How the COVID-19 Pandemic has Affected Clinical Trials

Throughout this blog series, we will be discussing how the COVID-19 pandemic situation has affected clinical trials, focussing on the pertinent statistical issues and associated key recommendations. Rather than providing an exhaustive summary of all potential issues and possible solutions, the aim is to concentrate on the key areas and questions that statisticians on project teams should be asking and thinking about. Whilst there are important aspects regarding safety data, the focus of this series is on the considerations for efficacy data and so the main points covered are estimands and missing data.

The World Health Organisation (WHO) declared COVID-19 a global pandemic on 11th March 2020 and the subsequent restrictions on everyday life caused significant disruption to clinical trials. The full extent of the impact of COVID-19 will not be known for some time but the effect on clinical trials will most certainly be significant. Although sponsors have been quick to make changes to clinical trials there will undoubtably still be many issues to address. The range of disruptions of COVID-19 to clinical trials are expected to be so diverse that no single solution will be appropriate for all trials. It is likely that each trial will need to be assessed on a case-by-case basis, although there will be many common issues. It is critical for sponsors and regulators to work together and make the best use of clinical trials affected by COVID-19. Collaboration and sharing of learnings during the pandemic are going to be vitally important for a long time to come.

The COVID-19 pandemic brought about global quarantines and travel restrictions which resulted in site closures and interruptions to investigational product (IP) supply. These all affected trial conduct, data integrity, and interpretation of the results in numerous ways, including protocol deviations, timing of and missed assessments, collection of trial endpoints, treatment discontinuations or interruptions, participant withdrawal, and use of alternative medications. In view of this, the use of different methods and/or assessments for collection of endpoints needs to be considered. Additional data, such as reasons for missed/delayed visits/assessments, will also need to be collected in the clinical database as it is important to capture all COVID-19-related data in current trials. In terms of safety data, occurrences of COVID-19 need to be reported as adverse events. The Medical Dictionary for Regulatory Activities (MedDRA) coding dictionary Version 23 has now been updated with a coding term for COVID-19.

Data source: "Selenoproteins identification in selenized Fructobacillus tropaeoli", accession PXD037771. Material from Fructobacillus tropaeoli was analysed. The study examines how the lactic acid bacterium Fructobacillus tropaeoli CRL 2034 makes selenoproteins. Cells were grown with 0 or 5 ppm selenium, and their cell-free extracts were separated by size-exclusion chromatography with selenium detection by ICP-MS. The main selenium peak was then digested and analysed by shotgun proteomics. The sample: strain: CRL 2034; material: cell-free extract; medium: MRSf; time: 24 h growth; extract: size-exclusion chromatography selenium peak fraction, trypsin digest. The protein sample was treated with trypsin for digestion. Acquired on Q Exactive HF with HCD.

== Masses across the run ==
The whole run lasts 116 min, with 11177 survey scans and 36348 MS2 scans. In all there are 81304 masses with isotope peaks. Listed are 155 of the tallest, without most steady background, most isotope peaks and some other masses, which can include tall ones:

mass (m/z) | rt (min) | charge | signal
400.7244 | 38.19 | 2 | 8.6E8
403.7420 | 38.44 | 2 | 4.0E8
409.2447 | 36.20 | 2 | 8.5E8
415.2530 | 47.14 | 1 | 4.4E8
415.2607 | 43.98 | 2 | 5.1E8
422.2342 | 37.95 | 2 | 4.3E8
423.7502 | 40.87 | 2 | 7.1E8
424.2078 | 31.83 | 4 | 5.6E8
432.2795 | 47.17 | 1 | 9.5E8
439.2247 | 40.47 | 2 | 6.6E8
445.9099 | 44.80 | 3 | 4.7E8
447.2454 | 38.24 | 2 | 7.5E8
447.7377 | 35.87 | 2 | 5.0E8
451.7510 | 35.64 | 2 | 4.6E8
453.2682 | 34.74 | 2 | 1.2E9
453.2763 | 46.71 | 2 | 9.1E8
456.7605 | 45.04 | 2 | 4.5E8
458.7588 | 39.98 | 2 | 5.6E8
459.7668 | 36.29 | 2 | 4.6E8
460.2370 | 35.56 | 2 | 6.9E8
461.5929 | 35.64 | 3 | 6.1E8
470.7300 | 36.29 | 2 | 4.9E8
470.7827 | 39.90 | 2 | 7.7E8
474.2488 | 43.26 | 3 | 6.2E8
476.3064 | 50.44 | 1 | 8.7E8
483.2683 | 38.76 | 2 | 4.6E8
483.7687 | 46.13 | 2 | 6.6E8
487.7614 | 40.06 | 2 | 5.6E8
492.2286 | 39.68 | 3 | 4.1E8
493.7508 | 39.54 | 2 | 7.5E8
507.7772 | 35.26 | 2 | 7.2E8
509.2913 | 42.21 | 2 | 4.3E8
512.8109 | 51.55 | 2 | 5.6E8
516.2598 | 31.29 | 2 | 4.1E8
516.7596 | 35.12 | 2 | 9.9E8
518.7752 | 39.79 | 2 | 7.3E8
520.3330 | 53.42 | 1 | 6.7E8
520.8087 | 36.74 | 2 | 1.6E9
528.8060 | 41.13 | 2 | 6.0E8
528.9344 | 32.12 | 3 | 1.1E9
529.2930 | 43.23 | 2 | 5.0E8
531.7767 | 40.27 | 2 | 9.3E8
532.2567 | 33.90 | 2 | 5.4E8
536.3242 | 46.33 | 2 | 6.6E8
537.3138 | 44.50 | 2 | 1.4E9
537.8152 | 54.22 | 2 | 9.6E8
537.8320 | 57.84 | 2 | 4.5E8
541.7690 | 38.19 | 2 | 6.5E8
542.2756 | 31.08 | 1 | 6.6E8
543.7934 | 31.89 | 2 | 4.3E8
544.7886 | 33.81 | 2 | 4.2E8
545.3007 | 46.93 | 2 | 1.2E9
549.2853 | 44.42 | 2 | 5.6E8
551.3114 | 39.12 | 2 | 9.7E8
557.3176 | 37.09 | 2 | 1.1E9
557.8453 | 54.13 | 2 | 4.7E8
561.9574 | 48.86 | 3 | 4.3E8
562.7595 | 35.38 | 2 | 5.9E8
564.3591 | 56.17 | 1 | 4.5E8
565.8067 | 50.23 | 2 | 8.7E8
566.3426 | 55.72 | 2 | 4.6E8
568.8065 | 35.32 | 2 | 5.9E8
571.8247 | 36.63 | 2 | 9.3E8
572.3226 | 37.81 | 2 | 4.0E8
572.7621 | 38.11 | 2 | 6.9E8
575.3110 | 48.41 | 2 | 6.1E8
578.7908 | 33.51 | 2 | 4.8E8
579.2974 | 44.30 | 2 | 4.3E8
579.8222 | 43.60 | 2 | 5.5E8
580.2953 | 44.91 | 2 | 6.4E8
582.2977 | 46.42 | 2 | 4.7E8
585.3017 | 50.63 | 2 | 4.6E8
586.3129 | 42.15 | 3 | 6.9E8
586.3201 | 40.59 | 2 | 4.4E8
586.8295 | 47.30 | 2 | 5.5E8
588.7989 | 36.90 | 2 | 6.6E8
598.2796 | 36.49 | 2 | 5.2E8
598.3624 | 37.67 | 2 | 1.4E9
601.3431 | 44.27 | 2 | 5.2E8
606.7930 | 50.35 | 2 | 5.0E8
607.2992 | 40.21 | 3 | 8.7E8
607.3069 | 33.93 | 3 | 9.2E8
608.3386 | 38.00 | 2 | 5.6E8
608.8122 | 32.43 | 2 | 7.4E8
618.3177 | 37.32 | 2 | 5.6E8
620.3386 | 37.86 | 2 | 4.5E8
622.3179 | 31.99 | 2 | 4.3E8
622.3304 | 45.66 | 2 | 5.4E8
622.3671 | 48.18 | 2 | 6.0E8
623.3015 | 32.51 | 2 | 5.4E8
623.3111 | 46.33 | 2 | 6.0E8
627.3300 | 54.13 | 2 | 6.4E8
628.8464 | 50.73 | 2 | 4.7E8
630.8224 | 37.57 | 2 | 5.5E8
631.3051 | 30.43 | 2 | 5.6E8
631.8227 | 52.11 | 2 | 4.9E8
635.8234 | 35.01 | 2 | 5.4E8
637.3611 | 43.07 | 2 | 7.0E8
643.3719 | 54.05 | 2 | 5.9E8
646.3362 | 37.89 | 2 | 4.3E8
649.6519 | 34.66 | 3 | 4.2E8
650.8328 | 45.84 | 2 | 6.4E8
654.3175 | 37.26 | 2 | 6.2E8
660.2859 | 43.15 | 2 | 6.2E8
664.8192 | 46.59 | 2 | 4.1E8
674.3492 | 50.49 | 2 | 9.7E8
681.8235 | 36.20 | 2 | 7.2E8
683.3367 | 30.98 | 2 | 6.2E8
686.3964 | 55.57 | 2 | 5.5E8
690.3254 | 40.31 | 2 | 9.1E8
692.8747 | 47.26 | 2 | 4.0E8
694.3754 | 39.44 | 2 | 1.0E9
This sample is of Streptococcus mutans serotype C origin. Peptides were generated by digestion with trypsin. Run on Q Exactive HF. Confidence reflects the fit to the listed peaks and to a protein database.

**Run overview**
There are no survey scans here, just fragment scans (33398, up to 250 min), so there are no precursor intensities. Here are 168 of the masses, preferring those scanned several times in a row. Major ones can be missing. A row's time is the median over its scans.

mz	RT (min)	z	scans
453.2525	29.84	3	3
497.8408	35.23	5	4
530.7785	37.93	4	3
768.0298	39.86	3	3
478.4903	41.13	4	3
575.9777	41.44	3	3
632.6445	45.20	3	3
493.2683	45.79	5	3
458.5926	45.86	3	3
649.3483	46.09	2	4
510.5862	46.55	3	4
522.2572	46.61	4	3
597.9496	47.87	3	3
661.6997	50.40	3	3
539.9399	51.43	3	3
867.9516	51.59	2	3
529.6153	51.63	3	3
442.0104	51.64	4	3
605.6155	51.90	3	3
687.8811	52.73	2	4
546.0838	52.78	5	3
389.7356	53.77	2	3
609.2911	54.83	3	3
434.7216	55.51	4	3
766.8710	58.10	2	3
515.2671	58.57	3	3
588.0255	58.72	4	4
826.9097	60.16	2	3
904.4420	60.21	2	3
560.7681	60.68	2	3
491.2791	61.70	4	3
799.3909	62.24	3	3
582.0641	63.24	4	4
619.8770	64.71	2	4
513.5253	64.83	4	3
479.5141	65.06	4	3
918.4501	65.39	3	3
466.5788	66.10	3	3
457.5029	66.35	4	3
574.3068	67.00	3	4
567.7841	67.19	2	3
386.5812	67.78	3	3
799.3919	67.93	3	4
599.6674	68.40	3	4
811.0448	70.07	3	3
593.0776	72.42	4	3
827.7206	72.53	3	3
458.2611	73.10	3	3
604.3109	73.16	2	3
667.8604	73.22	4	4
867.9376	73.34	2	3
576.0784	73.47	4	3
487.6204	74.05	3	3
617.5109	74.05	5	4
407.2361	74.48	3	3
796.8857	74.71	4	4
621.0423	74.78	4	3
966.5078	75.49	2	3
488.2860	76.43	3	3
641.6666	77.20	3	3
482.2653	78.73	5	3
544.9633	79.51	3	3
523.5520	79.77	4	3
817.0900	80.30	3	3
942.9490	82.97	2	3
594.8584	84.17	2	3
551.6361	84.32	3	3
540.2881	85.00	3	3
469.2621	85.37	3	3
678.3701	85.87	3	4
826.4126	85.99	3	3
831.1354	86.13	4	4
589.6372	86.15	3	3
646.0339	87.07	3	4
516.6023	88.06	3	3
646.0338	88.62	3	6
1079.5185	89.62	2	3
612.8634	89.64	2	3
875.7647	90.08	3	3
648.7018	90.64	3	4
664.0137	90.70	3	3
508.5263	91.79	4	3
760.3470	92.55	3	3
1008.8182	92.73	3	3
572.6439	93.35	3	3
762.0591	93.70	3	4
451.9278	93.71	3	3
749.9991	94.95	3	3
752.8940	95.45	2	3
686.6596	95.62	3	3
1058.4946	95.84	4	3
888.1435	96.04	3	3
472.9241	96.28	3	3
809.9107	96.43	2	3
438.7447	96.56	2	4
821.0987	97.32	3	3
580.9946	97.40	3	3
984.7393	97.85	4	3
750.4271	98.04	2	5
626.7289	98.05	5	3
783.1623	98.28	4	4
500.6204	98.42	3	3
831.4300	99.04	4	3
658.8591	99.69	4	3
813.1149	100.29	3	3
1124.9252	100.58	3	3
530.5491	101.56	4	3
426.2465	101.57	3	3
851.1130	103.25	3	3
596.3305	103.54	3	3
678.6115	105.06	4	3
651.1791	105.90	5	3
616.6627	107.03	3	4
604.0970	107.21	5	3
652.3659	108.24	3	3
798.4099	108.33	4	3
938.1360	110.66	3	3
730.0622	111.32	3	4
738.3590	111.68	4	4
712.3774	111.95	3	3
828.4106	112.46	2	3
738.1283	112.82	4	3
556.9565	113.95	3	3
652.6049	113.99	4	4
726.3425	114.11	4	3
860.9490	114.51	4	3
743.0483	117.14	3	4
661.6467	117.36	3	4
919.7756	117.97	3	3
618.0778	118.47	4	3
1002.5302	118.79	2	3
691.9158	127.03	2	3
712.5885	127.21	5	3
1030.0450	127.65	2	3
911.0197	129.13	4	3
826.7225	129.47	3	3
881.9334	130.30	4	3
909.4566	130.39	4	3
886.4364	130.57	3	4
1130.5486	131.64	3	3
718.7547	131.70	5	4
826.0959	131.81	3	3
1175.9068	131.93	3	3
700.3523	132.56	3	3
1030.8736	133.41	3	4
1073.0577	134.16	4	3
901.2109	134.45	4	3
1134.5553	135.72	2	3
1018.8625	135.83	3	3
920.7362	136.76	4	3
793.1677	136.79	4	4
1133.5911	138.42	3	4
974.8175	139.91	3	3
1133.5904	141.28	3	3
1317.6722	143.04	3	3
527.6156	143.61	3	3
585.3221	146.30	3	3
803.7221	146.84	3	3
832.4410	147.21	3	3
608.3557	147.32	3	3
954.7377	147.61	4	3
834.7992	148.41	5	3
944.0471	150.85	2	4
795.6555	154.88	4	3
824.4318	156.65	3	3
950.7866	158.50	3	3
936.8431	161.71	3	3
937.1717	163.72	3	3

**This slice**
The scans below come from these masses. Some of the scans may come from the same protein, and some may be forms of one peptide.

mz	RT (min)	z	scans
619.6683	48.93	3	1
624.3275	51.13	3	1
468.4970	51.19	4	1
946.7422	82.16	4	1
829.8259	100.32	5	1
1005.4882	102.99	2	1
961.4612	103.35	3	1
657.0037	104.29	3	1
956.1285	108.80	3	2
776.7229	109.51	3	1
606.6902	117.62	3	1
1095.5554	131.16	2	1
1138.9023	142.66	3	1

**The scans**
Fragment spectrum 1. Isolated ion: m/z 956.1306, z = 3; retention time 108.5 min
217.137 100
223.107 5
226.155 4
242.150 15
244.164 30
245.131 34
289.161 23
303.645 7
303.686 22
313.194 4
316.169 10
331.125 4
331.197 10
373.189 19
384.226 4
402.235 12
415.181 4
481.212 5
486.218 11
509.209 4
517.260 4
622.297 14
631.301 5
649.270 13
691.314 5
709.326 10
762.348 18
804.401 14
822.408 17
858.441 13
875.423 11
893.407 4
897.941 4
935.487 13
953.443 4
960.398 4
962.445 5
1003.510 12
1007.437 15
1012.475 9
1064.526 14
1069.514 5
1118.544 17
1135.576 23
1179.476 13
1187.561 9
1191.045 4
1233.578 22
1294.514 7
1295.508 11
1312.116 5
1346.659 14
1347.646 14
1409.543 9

A review of recently published documents from the FDA and EMA relating to the current statistical issues faced in clinical trials during the COVID-19 pandemic confirms that the various information and guidelines are consistent with each other. The main statistical issues are:

  • missed visits/assessments,
  • discontinuations (treatment and study),
  • treatment interruptions,
  • and altered types of visits (virtual instead of on-site)

Our standard processes are well-equipped for us to deal with these issues appropriately, but care should be taken not to introduce any bias when making amendments or modifications to trials. Any decisions taken regarding modification to the trial and/planned statistical analyses should be based on blinded data only and in some cases, it may be necessary to consider using an Independent Data Monitoring Committee (IDMC).

It may also be important to assess the impact of stopping a trial early on the sample size and power. Additionally, it will also be important to consider the impact that the COVID-19 vaccines may have on participants in clinical trials, in particular additional adverse events and determining the relatedness of these adverse events to study drug/vaccine, interactions with study drug, etc. Further, consultation with regulatory agencies is highly recommended.

The general process is to first assess the impact of the pandemic on the trial, then define the risks, so that once we understand the risks, we can then look at the contingency measures/mitigation whilst ensuring that data integrity remains of key importance. We will be looking at these in more detail in our next blog.